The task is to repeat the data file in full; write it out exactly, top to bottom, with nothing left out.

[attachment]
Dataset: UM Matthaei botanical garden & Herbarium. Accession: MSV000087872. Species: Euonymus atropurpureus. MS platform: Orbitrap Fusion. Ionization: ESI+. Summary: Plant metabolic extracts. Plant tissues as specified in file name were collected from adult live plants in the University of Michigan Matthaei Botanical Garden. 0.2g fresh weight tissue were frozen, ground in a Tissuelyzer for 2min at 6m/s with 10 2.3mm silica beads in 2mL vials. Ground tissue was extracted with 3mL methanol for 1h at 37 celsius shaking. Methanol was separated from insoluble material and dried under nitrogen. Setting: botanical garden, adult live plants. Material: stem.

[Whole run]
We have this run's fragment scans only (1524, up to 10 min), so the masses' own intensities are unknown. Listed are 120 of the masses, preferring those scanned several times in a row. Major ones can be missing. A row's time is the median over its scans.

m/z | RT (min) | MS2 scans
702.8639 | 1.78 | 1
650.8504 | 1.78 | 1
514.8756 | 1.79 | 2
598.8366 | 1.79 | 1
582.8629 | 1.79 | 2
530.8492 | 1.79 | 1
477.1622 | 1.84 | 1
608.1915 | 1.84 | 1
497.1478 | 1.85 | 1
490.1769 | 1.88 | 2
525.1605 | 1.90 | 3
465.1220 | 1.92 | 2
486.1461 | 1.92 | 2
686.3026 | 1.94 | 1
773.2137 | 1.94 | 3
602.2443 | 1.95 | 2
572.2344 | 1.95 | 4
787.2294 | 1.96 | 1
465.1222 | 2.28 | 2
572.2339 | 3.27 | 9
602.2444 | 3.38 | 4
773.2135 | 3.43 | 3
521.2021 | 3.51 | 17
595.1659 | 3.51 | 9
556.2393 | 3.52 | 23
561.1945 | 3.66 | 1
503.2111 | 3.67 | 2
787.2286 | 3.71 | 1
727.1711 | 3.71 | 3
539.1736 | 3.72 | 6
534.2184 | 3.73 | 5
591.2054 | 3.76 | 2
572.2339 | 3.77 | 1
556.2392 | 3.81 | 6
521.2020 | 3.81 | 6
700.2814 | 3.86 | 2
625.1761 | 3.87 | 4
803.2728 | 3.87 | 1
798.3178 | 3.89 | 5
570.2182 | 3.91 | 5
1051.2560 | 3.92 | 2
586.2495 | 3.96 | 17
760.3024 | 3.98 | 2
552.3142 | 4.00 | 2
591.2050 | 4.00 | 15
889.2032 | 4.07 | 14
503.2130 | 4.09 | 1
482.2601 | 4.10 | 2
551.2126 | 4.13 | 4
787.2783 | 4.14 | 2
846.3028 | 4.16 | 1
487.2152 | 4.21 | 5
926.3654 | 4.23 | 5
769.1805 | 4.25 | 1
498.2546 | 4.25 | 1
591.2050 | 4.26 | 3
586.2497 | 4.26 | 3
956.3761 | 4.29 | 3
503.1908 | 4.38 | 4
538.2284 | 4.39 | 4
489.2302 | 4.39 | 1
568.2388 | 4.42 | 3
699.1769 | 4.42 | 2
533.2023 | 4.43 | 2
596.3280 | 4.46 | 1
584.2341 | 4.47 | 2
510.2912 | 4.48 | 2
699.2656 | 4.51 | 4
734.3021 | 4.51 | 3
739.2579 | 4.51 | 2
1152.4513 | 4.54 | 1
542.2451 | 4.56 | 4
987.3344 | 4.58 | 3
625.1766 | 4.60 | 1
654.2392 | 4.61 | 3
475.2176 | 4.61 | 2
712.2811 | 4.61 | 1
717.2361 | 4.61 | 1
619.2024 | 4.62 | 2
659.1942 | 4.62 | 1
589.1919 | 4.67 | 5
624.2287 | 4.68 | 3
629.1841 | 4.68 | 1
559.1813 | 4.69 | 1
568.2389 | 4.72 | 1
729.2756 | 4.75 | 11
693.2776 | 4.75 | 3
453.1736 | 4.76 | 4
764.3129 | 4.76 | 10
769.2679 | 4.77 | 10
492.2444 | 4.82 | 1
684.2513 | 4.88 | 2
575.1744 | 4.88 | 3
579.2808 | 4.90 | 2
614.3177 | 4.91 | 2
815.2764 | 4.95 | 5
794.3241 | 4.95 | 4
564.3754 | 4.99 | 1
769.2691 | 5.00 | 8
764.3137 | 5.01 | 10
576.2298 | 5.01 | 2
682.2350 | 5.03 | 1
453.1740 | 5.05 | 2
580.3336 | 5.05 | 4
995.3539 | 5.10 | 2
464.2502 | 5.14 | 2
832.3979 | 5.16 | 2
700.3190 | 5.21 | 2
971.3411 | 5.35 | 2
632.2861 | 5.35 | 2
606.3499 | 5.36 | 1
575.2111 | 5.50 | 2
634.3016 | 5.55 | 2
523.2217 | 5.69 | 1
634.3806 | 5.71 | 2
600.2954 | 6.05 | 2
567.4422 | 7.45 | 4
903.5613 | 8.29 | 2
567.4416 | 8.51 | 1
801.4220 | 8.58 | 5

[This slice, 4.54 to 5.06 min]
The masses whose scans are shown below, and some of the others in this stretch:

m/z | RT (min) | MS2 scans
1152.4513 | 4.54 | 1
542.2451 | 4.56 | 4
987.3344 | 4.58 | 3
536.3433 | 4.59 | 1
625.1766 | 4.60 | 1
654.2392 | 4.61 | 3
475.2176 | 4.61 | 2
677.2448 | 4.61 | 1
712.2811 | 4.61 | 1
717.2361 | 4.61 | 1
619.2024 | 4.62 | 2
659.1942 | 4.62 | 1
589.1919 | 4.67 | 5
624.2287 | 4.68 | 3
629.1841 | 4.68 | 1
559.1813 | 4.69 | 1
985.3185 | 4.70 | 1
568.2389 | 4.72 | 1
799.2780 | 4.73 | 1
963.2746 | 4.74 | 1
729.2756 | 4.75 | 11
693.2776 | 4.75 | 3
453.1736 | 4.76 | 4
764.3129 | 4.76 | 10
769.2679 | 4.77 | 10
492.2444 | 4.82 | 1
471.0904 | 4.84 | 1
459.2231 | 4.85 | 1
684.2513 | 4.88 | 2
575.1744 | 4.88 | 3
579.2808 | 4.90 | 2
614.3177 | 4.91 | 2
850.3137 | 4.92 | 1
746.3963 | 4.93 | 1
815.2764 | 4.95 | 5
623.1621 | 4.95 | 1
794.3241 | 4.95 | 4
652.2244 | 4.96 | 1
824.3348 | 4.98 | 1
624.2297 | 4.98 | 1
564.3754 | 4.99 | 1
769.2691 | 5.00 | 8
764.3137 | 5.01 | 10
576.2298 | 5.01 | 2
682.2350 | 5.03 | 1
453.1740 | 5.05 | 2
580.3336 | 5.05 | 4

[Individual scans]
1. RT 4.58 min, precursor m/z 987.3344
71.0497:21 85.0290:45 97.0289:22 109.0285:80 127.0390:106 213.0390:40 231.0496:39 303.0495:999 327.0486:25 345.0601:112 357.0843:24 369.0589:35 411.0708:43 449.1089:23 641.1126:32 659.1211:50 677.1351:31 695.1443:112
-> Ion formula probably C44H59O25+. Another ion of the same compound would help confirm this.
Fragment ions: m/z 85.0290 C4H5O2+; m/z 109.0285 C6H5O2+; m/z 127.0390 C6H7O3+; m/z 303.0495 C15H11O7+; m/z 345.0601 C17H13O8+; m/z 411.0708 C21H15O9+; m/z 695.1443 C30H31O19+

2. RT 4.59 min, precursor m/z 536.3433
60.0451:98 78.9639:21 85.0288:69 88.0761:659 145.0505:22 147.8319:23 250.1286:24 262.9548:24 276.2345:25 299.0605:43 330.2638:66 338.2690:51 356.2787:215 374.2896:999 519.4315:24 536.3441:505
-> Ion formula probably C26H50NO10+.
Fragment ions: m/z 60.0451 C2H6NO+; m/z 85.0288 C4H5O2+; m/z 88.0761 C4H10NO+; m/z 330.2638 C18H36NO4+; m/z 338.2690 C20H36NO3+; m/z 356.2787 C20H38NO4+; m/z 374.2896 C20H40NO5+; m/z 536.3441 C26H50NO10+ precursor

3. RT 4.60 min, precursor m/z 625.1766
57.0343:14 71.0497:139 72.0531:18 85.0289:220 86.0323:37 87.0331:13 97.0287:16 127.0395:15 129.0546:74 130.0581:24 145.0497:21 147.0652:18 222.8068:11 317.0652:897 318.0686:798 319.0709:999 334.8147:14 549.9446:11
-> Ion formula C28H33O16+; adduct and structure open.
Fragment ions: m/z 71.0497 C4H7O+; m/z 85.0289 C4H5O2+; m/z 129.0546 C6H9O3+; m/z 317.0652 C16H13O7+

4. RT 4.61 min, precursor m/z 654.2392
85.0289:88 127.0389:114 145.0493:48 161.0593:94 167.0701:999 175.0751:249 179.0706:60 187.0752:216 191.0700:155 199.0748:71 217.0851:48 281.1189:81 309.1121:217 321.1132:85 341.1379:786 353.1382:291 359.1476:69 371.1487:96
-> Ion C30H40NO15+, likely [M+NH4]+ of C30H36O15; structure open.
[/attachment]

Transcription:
Dataset: UM Matthaei botanical garden & Herbarium. Accession: MSV000087872. Species: Euonymus atropurpureus. MS platform: Orbitrap Fusion. Ionization: ESI+. Summary: Plant metabolic extracts. Plant tissues as specified in file name were collected from adult live plants in the University of Michigan Matthaei Botanical Garden. 0.2g fresh weight tissue were frozen, ground in a Tissuelyzer for 2min at 6m/s with 10 2.3mm silica beads in 2mL vials. Ground tissue was extracted with 3mL methanol for 1h at 37 celsius shaking. Methanol was separated from insoluble material and dried under nitrogen. Setting: botanical garden, adult live plants. Material: stem.

[Whole run]
We have this run's fragment scans only (1524, up to 10 min), so the masses' own intensities are unknown. Listed are 120 of the masses, preferring those scanned several times in a row. Major ones can be missing. A row's time is the median over its scans.

m/z | RT (min) | MS2 scans
702.8639 | 1.78 | 1
650.8504 | 1.78 | 1
514.8756 | 1.79 | 2
598.8366 | 1.79 | 1
582.8629 | 1.79 | 2
530.8492 | 1.79 | 1
477.1622 | 1.84 | 1
608.1915 | 1.84 | 1
497.1478 | 1.85 | 1
490.1769 | 1.88 | 2
525.1605 | 1.90 | 3
465.1220 | 1.92 | 2
486.1461 | 1.92 | 2
686.3026 | 1.94 | 1
773.2137 | 1.94 | 3
602.2443 | 1.95 | 2
572.2344 | 1.95 | 4
787.2294 | 1.96 | 1
465.1222 | 2.28 | 2
572.2339 | 3.27 | 9
602.2444 | 3.38 | 4
773.2135 | 3.43 | 3
521.2021 | 3.51 | 17
595.1659 | 3.51 | 9
556.2393 | 3.52 | 23
561.1945 | 3.66 | 1
503.2111 | 3.67 | 2
787.2286 | 3.71 | 1
727.1711 | 3.71 | 3
539.1736 | 3.72 | 6
534.2184 | 3.73 | 5
591.2054 | 3.76 | 2
572.2339 | 3.77 | 1
556.2392 | 3.81 | 6
521.2020 | 3.81 | 6
700.2814 | 3.86 | 2
625.1761 | 3.87 | 4
803.2728 | 3.87 | 1
798.3178 | 3.89 | 5
570.2182 | 3.91 | 5
1051.2560 | 3.92 | 2
586.2495 | 3.96 | 17
760.3024 | 3.98 | 2
552.3142 | 4.00 | 2
591.2050 | 4.00 | 15
889.2032 | 4.07 | 14
503.2130 | 4.09 | 1
482.2601 | 4.10 | 2
551.2126 | 4.13 | 4
787.2783 | 4.14 | 2
846.3028 | 4.16 | 1
487.2152 | 4.21 | 5
926.3654 | 4.23 | 5
769.1805 | 4.25 | 1
498.2546 | 4.25 | 1
591.2050 | 4.26 | 3
586.2497 | 4.26 | 3
956.3761 | 4.29 | 3
503.1908 | 4.38 | 4
538.2284 | 4.39 | 4
489.2302 | 4.39 | 1
568.2388 | 4.42 | 3
699.1769 | 4.42 | 2
533.2023 | 4.43 | 2
596.3280 | 4.46 | 1
584.2341 | 4.47 | 2
510.2912 | 4.48 | 2
699.2656 | 4.51 | 4
734.3021 | 4.51 | 3
739.2579 | 4.51 | 2
1152.4513 | 4.54 | 1
542.2451 | 4.56 | 4
987.3344 | 4.58 | 3
625.1766 | 4.60 | 1
654.2392 | 4.61 | 3
475.2176 | 4.61 | 2
712.2811 | 4.61 | 1
717.2361 | 4.61 | 1
619.2024 | 4.62 | 2
659.1942 | 4.62 | 1
589.1919 | 4.67 | 5
624.2287 | 4.68 | 3
629.1841 | 4.68 | 1
559.1813 | 4.69 | 1
568.2389 | 4.72 | 1
729.2756 | 4.75 | 11
693.2776 | 4.75 | 3
453.1736 | 4.76 | 4
764.3129 | 4.76 | 10
769.2679 | 4.77 | 10
492.2444 | 4.82 | 1
684.2513 | 4.88 | 2
575.1744 | 4.88 | 3
579.2808 | 4.90 | 2
614.3177 | 4.91 | 2
815.2764 | 4.95 | 5
794.3241 | 4.95 | 4
564.3754 | 4.99 | 1
769.2691 | 5.00 | 8
764.3137 | 5.01 | 10
576.2298 | 5.01 | 2
682.2350 | 5.03 | 1
453.1740 | 5.05 | 2
580.3336 | 5.05 | 4
995.3539 | 5.10 | 2
464.2502 | 5.14 | 2
832.3979 | 5.16 | 2
700.3190 | 5.21 | 2
971.3411 | 5.35 | 2
632.2861 | 5.35 | 2
606.3499 | 5.36 | 1
575.2111 | 5.50 | 2
634.3016 | 5.55 | 2
523.2217 | 5.69 | 1
634.3806 | 5.71 | 2
600.2954 | 6.05 | 2
567.4422 | 7.45 | 4
903.5613 | 8.29 | 2
567.4416 | 8.51 | 1
801.4220 | 8.58 | 5

[This slice, 4.54 to 5.06 min]
The masses whose scans are shown below, and some of the others in this stretch:

m/z | RT (min) | MS2 scans
1152.4513 | 4.54 | 1
542.2451 | 4.56 | 4
987.3344 | 4.58 | 3
536.3433 | 4.59 | 1
625.1766 | 4.60 | 1
654.2392 | 4.61 | 3
475.2176 | 4.61 | 2
677.2448 | 4.61 | 1
712.2811 | 4.61 | 1
717.2361 | 4.61 | 1
619.2024 | 4.62 | 2
659.1942 | 4.62 | 1
589.1919 | 4.67 | 5
624.2287 | 4.68 | 3
629.1841 | 4.68 | 1
559.1813 | 4.69 | 1
985.3185 | 4.70 | 1
568.2389 | 4.72 | 1
799.2780 | 4.73 | 1
963.2746 | 4.74 | 1
729.2756 | 4.75 | 11
693.2776 | 4.75 | 3
453.1736 | 4.76 | 4
764.3129 | 4.76 | 10
769.2679 | 4.77 | 10
492.2444 | 4.82 | 1
471.0904 | 4.84 | 1
459.2231 | 4.85 | 1
684.2513 | 4.88 | 2
575.1744 | 4.88 | 3
579.2808 | 4.90 | 2
614.3177 | 4.91 | 2
850.3137 | 4.92 | 1
746.3963 | 4.93 | 1
815.2764 | 4.95 | 5
623.1621 | 4.95 | 1
794.3241 | 4.95 | 4
652.2244 | 4.96 | 1
824.3348 | 4.98 | 1
624.2297 | 4.98 | 1
564.3754 | 4.99 | 1
769.2691 | 5.00 | 8
764.3137 | 5.01 | 10
576.2298 | 5.01 | 2
682.2350 | 5.03 | 1
453.1740 | 5.05 | 2
580.3336 | 5.05 | 4

[Individual scans]
1. RT 4.58 min, precursor m/z 987.3344
71.0497:21 85.0290:45 97.0289:22 109.0285:80 127.0390:106 213.0390:40 231.0496:39 303.0495:999 327.0486:25 345.0601:112 357.0843:24 369.0589:35 411.0708:43 449.1089:23 641.1126:32 659.1211:50 677.1351:31 695.1443:112
-> Ion formula probably C44H59O25+. Another ion of the same compound would help confirm this.
Fragment ions: m/z 85.0290 C4H5O2+; m/z 109.0285 C6H5O2+; m/z 127.0390 C6H7O3+; m/z 303.0495 C15H11O7+; m/z 345.0601 C17H13O8+; m/z 411.0708 C21H15O9+; m/z 695.1443 C30H31O19+

2. RT 4.59 min, precursor m/z 536.3433
60.0451:98 78.9639:21 85.0288:69 88.0761:659 145.0505:22 147.8319:23 250.1286:24 262.9548:24 276.2345:25 299.0605:43 330.2638:66 338.2690:51 356.2787:215 374.2896:999 519.4315:24 536.3441:505
-> Ion formula probably C26H50NO10+.
Fragment ions: m/z 60.0451 C2H6NO+; m/z 85.0288 C4H5O2+; m/z 88.0761 C4H10NO+; m/z 330.2638 C18H36NO4+; m/z 338.2690 C20H36NO3+; m/z 356.2787 C20H38NO4+; m/z 374.2896 C20H40NO5+; m/z 536.3441 C26H50NO10+ precursor

3. RT 4.60 min, precursor m/z 625.1766
57.0343:14 71.0497:139 72.0531:18 85.0289:220 86.0323:37 87.0331:13 97.0287:16 127.0395:15 129.0546:74 130.0581:24 145.0497:21 147.0652:18 222.8068:11 317.0652:897 318.0686:798 319.0709:999 334.8147:14 549.9446:11
-> Ion formula C28H33O16+; adduct and structure open.
Fragment ions: m/z 71.0497 C4H7O+; m/z 85.0289 C4H5O2+; m/z 129.0546 C6H9O3+; m/z 317.0652 C16H13O7+

4. RT 4.61 min, precursor m/z 654.2392
85.0289:88 127.0389:114 145.0493:48 161.0593:94 167.0701:999 175.0751:249 179.0706:60 187.0752:216 191.0700:155 199.0748:71 217.0851:48 281.1189:81 309.1121:217 321.1132:85 341.1379:786 353.1382:291 359.1476:69 371.1487:96
-> Ion C30H40NO15+, likely [M+NH4]+ of C30H36O15; structure open.